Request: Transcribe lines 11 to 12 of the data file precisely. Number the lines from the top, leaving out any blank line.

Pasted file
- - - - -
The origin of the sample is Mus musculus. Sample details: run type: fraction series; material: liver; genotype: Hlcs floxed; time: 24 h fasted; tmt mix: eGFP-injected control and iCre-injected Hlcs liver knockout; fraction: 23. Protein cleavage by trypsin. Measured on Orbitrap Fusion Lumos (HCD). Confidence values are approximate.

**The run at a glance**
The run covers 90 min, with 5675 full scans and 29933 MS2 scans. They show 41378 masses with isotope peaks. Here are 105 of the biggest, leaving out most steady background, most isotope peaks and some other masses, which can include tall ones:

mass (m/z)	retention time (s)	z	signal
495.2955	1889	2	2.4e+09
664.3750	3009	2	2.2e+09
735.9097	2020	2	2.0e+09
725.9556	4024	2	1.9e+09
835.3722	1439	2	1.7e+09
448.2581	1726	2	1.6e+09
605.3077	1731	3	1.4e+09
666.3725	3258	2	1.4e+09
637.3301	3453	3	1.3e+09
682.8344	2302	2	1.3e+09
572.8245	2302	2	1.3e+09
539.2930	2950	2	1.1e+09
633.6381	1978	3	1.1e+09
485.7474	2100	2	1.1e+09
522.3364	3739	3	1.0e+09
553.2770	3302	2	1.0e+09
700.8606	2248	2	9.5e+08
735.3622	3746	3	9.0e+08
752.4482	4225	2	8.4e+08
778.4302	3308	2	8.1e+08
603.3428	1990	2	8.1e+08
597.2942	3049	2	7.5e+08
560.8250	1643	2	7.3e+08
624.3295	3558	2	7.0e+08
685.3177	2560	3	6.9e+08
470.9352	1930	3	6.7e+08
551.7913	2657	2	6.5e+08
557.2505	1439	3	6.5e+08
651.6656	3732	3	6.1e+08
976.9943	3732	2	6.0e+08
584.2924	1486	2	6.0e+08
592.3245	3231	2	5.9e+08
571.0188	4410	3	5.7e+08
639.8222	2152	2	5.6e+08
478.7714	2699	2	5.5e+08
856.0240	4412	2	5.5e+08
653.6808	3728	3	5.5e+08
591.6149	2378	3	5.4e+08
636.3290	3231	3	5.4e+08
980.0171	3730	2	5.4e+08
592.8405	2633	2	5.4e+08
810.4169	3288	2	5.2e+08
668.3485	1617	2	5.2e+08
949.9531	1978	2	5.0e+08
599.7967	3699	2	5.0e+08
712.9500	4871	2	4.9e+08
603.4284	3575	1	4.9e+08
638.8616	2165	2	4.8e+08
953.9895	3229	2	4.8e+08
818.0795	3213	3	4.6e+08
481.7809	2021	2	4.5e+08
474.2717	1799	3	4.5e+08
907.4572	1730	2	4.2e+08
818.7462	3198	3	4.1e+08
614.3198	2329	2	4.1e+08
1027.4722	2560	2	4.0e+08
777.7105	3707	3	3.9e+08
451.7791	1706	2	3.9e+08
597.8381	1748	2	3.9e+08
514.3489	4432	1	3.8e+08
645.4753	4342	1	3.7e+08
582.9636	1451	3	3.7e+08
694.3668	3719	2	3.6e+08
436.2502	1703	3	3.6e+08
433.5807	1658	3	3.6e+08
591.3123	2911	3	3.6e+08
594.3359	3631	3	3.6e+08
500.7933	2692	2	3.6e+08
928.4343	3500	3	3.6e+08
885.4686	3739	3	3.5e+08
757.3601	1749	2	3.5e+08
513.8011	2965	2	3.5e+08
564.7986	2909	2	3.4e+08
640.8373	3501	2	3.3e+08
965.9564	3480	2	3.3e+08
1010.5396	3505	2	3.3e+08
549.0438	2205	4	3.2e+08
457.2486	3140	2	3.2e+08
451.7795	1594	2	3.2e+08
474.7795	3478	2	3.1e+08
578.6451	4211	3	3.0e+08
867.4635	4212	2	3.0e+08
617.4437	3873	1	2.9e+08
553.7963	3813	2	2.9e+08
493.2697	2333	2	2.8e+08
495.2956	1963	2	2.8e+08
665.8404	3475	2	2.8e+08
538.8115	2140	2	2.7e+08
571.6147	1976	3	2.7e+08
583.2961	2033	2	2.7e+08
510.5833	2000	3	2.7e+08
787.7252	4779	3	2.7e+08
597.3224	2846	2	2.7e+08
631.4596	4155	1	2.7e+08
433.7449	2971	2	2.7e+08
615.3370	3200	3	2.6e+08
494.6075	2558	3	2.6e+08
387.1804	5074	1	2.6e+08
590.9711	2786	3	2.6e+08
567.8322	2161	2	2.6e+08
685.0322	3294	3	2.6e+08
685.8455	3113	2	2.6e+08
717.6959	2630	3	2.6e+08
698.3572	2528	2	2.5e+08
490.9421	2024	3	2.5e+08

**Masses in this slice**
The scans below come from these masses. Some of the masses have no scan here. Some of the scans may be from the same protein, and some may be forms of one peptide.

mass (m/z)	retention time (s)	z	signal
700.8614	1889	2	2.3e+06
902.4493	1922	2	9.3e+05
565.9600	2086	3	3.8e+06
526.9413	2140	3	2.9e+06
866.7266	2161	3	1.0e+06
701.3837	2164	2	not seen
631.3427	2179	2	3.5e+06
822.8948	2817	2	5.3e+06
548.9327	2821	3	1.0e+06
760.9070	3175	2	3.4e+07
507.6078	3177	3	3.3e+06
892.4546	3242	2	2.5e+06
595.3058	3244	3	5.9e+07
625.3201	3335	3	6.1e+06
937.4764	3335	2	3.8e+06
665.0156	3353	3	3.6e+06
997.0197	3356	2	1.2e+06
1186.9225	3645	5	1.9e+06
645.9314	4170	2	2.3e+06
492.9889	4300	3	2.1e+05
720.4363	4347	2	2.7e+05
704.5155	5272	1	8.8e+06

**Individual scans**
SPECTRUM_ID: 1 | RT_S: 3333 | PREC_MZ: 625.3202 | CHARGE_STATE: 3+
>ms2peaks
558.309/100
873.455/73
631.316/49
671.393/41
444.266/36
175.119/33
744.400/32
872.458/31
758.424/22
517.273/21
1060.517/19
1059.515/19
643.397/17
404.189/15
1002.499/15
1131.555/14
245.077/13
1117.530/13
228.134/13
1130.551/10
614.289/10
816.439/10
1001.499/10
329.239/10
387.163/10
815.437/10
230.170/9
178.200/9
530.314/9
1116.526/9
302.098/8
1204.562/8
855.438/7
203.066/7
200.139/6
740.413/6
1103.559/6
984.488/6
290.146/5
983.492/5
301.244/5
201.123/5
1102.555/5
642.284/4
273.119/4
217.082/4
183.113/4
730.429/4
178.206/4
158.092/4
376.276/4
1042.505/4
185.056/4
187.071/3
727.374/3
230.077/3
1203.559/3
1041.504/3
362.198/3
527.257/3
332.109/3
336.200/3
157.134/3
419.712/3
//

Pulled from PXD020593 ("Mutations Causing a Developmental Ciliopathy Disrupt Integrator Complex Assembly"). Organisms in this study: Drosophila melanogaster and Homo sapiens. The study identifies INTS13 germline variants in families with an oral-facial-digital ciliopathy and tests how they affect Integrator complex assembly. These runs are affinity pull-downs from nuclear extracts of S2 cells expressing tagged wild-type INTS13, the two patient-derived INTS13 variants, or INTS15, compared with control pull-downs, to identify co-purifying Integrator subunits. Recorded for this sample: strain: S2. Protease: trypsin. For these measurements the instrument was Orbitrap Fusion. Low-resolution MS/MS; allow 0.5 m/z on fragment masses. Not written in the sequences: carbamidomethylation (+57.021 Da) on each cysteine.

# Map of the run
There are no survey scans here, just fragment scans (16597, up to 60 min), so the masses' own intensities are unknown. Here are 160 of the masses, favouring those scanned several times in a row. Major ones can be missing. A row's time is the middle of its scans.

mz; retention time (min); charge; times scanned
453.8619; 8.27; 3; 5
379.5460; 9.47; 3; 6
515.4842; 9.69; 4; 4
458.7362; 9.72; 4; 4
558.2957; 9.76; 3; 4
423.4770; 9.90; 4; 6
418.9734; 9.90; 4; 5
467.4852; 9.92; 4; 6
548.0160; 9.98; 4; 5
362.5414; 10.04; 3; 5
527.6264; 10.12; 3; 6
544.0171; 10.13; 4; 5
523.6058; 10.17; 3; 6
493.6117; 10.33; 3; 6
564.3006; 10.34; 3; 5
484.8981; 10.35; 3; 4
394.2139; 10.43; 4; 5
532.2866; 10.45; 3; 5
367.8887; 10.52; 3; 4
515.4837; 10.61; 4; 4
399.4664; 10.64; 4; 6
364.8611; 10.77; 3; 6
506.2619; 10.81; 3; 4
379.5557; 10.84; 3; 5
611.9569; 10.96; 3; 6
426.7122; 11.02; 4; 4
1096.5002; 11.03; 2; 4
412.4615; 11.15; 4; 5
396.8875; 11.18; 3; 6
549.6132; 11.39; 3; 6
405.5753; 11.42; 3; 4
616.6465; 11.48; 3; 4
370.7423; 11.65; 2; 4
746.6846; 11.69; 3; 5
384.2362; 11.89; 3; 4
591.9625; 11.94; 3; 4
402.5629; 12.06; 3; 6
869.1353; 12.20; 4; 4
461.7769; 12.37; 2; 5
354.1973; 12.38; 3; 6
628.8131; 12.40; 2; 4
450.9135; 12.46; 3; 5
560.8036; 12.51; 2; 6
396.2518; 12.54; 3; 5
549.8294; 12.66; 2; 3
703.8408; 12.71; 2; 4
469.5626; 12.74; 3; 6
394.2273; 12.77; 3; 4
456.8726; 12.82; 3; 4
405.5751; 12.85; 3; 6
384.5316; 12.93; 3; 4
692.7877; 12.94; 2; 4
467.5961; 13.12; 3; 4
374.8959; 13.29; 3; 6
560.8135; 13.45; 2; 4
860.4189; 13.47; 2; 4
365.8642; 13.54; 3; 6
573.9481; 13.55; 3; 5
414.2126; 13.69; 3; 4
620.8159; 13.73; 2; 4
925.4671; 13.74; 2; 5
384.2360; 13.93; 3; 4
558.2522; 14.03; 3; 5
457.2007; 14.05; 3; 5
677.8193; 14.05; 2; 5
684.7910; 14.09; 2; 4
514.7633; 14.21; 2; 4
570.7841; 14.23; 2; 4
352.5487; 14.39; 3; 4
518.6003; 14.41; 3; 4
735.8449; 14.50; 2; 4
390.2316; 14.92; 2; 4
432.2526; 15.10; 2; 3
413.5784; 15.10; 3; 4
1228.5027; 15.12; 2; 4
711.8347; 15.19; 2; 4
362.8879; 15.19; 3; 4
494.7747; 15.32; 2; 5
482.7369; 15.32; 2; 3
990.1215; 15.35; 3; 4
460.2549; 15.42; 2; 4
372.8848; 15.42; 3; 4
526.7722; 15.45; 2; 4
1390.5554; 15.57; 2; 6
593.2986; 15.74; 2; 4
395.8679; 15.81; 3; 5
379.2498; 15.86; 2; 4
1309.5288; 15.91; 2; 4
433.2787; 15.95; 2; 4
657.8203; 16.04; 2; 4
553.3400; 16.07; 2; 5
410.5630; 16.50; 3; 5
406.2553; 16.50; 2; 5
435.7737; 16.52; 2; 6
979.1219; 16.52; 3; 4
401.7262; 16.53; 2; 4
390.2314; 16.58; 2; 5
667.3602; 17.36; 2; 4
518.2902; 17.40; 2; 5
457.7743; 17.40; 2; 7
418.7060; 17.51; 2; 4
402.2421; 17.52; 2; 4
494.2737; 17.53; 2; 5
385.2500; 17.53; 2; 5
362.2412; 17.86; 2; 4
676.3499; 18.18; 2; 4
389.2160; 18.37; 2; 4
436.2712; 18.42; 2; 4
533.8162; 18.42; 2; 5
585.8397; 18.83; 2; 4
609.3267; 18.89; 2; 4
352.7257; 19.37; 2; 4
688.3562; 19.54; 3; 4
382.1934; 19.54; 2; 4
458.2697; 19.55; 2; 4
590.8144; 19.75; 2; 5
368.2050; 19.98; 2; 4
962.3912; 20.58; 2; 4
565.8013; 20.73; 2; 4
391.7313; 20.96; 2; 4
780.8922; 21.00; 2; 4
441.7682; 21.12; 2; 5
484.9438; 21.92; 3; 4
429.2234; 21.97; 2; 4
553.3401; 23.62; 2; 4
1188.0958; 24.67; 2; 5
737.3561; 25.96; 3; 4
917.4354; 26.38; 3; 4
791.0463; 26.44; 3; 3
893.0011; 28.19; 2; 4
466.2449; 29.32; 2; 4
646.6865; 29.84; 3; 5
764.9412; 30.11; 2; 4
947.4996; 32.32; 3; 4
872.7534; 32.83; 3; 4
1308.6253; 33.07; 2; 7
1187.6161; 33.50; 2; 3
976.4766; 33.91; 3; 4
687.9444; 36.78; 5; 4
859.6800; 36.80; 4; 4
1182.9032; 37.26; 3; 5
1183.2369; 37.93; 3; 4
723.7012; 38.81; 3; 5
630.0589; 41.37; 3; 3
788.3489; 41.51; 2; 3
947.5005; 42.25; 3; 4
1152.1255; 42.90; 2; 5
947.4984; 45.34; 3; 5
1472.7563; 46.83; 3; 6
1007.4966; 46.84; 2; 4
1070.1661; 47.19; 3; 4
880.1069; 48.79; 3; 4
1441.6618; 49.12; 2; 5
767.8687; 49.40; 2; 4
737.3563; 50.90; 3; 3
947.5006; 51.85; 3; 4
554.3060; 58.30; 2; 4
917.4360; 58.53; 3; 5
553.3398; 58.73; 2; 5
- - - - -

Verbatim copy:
605.3077	1731	3	1.4e+09
666.3725	3258	2	1.4e+09